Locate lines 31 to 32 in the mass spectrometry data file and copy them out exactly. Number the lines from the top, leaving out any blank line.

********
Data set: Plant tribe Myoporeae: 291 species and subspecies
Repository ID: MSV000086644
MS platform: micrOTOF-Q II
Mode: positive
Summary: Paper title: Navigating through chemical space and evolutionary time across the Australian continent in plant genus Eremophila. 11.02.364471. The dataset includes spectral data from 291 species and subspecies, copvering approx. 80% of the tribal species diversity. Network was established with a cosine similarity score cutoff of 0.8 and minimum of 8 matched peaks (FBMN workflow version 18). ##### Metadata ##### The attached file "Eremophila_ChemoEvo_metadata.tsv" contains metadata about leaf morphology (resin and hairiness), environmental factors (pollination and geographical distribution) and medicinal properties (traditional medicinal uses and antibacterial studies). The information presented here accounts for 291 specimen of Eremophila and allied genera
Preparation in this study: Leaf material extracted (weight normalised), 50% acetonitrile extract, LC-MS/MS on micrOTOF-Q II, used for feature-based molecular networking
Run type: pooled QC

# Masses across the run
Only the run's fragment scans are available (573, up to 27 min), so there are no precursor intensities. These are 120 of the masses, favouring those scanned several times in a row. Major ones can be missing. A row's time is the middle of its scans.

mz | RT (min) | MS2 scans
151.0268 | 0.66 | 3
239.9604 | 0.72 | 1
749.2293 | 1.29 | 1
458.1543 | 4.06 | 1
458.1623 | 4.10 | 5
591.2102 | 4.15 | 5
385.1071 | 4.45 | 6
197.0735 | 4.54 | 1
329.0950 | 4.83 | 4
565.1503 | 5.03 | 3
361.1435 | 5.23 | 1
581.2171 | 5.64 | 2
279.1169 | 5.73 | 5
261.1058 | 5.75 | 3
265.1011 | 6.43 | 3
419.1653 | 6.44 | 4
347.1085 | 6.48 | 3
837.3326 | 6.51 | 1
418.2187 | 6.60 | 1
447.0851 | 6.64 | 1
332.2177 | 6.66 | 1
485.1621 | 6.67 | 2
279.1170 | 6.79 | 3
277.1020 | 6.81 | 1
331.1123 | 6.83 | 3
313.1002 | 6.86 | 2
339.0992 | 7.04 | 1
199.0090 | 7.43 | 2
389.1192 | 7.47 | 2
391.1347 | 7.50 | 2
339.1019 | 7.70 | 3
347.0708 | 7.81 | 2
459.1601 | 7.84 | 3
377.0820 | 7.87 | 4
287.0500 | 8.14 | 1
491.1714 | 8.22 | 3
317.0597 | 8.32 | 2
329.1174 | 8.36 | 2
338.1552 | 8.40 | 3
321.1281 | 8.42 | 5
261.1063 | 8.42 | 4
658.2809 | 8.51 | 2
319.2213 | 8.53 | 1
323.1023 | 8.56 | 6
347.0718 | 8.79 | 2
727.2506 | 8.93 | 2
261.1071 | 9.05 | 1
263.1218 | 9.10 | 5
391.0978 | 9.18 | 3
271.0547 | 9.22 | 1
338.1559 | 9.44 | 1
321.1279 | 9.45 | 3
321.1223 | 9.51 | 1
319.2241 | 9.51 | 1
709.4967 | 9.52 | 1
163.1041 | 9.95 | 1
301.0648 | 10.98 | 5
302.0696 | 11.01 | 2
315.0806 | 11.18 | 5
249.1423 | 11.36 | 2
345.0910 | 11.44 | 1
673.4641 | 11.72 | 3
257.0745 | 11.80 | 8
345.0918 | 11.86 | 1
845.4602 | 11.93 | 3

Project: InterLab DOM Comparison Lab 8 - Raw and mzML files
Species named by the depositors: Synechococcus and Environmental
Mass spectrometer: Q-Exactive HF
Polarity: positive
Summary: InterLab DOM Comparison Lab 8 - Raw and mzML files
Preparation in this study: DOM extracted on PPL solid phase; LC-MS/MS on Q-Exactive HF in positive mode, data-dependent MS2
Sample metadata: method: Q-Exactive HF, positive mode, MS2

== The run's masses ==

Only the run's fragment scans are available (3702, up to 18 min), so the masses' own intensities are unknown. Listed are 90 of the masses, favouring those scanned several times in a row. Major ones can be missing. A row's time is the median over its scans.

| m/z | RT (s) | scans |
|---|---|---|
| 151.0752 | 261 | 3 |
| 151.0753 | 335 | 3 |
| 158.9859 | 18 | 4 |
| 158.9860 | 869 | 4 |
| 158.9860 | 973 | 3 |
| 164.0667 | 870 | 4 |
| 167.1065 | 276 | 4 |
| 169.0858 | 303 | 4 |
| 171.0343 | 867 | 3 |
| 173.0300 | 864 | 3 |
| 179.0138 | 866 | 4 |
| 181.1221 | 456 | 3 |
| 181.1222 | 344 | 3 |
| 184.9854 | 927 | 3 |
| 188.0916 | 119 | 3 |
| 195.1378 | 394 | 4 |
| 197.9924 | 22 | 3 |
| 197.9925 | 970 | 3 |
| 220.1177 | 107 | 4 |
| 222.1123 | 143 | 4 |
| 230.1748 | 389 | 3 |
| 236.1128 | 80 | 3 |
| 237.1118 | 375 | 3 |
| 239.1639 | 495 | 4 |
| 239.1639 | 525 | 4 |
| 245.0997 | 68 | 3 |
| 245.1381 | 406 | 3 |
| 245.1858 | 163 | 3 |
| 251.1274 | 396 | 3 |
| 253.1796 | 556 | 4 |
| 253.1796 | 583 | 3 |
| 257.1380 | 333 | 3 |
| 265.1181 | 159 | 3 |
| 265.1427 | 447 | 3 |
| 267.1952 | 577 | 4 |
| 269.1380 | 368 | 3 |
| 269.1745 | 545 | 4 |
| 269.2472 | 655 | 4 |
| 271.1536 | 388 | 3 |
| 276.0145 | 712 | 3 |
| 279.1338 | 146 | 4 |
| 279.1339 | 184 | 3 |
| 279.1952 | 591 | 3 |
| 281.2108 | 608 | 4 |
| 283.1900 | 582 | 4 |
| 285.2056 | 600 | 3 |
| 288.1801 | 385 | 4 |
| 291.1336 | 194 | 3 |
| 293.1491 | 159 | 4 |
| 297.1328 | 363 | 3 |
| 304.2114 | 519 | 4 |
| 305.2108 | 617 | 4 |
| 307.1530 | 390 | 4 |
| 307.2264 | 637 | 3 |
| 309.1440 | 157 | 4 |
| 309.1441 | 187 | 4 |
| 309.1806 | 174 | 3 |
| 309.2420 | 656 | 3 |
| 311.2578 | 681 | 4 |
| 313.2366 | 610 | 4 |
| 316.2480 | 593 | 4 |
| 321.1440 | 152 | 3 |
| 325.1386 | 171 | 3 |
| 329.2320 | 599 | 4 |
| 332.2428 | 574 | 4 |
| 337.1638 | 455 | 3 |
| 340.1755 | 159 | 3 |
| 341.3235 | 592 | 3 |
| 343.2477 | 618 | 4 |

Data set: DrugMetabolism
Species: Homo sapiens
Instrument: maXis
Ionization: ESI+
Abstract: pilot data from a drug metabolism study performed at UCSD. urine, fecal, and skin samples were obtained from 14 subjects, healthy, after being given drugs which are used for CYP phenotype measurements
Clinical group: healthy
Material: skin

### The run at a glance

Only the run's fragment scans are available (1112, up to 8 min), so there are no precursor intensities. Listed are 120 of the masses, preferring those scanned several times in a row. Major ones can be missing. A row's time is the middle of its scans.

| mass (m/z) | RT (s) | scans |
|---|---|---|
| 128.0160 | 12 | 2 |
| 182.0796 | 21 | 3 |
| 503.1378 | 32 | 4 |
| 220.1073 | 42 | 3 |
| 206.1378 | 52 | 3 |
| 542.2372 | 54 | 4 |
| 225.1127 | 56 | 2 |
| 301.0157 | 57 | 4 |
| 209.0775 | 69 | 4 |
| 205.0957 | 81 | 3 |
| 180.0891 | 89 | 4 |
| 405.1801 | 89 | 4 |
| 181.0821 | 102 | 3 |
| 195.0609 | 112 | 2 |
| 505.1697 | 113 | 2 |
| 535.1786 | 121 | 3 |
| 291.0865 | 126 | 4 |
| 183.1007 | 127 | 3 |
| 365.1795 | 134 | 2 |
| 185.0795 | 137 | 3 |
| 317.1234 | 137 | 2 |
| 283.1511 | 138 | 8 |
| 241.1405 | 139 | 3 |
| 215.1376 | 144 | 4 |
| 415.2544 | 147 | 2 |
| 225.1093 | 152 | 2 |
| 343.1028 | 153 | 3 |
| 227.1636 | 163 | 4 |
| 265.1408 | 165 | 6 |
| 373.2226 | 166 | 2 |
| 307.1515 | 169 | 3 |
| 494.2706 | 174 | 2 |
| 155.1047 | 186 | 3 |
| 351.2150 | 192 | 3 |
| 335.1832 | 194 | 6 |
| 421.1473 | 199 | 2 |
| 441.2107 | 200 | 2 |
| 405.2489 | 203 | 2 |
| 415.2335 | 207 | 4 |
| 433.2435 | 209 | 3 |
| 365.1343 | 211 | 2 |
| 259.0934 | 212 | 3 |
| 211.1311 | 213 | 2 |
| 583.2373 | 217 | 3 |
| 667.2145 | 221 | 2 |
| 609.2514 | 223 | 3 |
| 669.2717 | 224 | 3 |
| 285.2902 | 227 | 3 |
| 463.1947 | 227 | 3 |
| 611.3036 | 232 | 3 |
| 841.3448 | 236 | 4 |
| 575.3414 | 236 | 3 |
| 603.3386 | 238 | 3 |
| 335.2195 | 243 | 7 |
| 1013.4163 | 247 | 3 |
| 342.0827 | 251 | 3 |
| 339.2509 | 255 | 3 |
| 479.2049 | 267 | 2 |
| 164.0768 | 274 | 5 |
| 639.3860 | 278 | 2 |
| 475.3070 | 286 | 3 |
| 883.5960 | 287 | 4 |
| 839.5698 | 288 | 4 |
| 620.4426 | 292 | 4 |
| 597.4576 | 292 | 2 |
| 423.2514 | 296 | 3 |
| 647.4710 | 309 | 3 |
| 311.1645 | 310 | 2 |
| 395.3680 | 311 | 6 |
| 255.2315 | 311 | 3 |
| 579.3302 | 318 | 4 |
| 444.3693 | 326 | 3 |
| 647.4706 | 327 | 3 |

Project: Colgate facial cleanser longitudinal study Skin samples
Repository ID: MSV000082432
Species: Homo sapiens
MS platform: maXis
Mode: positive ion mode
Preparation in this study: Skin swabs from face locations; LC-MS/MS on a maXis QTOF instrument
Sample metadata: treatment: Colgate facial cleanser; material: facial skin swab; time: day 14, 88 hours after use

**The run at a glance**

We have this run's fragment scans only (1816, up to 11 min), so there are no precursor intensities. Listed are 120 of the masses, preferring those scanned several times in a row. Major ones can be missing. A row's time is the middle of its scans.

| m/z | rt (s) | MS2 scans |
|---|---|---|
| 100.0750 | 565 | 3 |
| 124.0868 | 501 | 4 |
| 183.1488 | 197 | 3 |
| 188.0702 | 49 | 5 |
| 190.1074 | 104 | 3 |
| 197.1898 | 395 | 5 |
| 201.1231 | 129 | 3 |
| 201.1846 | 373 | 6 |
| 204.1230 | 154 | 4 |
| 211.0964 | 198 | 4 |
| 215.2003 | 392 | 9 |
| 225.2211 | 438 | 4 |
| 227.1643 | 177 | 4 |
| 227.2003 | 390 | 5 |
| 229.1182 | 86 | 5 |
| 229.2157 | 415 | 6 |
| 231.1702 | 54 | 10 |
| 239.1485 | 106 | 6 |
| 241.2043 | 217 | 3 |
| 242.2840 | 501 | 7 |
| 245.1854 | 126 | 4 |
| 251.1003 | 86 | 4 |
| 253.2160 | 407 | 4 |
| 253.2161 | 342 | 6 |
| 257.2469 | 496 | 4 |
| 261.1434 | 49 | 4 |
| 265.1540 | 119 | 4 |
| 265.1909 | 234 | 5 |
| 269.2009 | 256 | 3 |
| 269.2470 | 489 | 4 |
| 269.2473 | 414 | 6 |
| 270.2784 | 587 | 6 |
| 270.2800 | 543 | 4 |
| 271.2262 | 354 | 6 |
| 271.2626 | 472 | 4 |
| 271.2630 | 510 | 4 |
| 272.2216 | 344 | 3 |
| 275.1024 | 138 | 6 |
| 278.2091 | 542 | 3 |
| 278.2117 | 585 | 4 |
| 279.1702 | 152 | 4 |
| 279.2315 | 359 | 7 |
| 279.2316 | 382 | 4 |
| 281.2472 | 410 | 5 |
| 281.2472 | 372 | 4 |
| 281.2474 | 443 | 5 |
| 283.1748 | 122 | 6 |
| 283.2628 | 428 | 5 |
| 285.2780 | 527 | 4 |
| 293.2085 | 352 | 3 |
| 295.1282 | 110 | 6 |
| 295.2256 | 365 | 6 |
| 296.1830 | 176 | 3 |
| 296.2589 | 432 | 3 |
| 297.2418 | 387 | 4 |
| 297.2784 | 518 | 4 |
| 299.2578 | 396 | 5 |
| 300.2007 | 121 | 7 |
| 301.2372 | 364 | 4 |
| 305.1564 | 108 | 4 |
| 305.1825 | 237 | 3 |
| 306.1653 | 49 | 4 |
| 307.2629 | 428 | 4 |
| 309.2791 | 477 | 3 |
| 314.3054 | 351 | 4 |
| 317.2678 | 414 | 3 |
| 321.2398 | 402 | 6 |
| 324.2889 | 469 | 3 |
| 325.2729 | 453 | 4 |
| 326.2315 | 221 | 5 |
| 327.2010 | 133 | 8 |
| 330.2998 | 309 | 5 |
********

332.2177 | 6.66 | 1
485.1621 | 6.67 | 2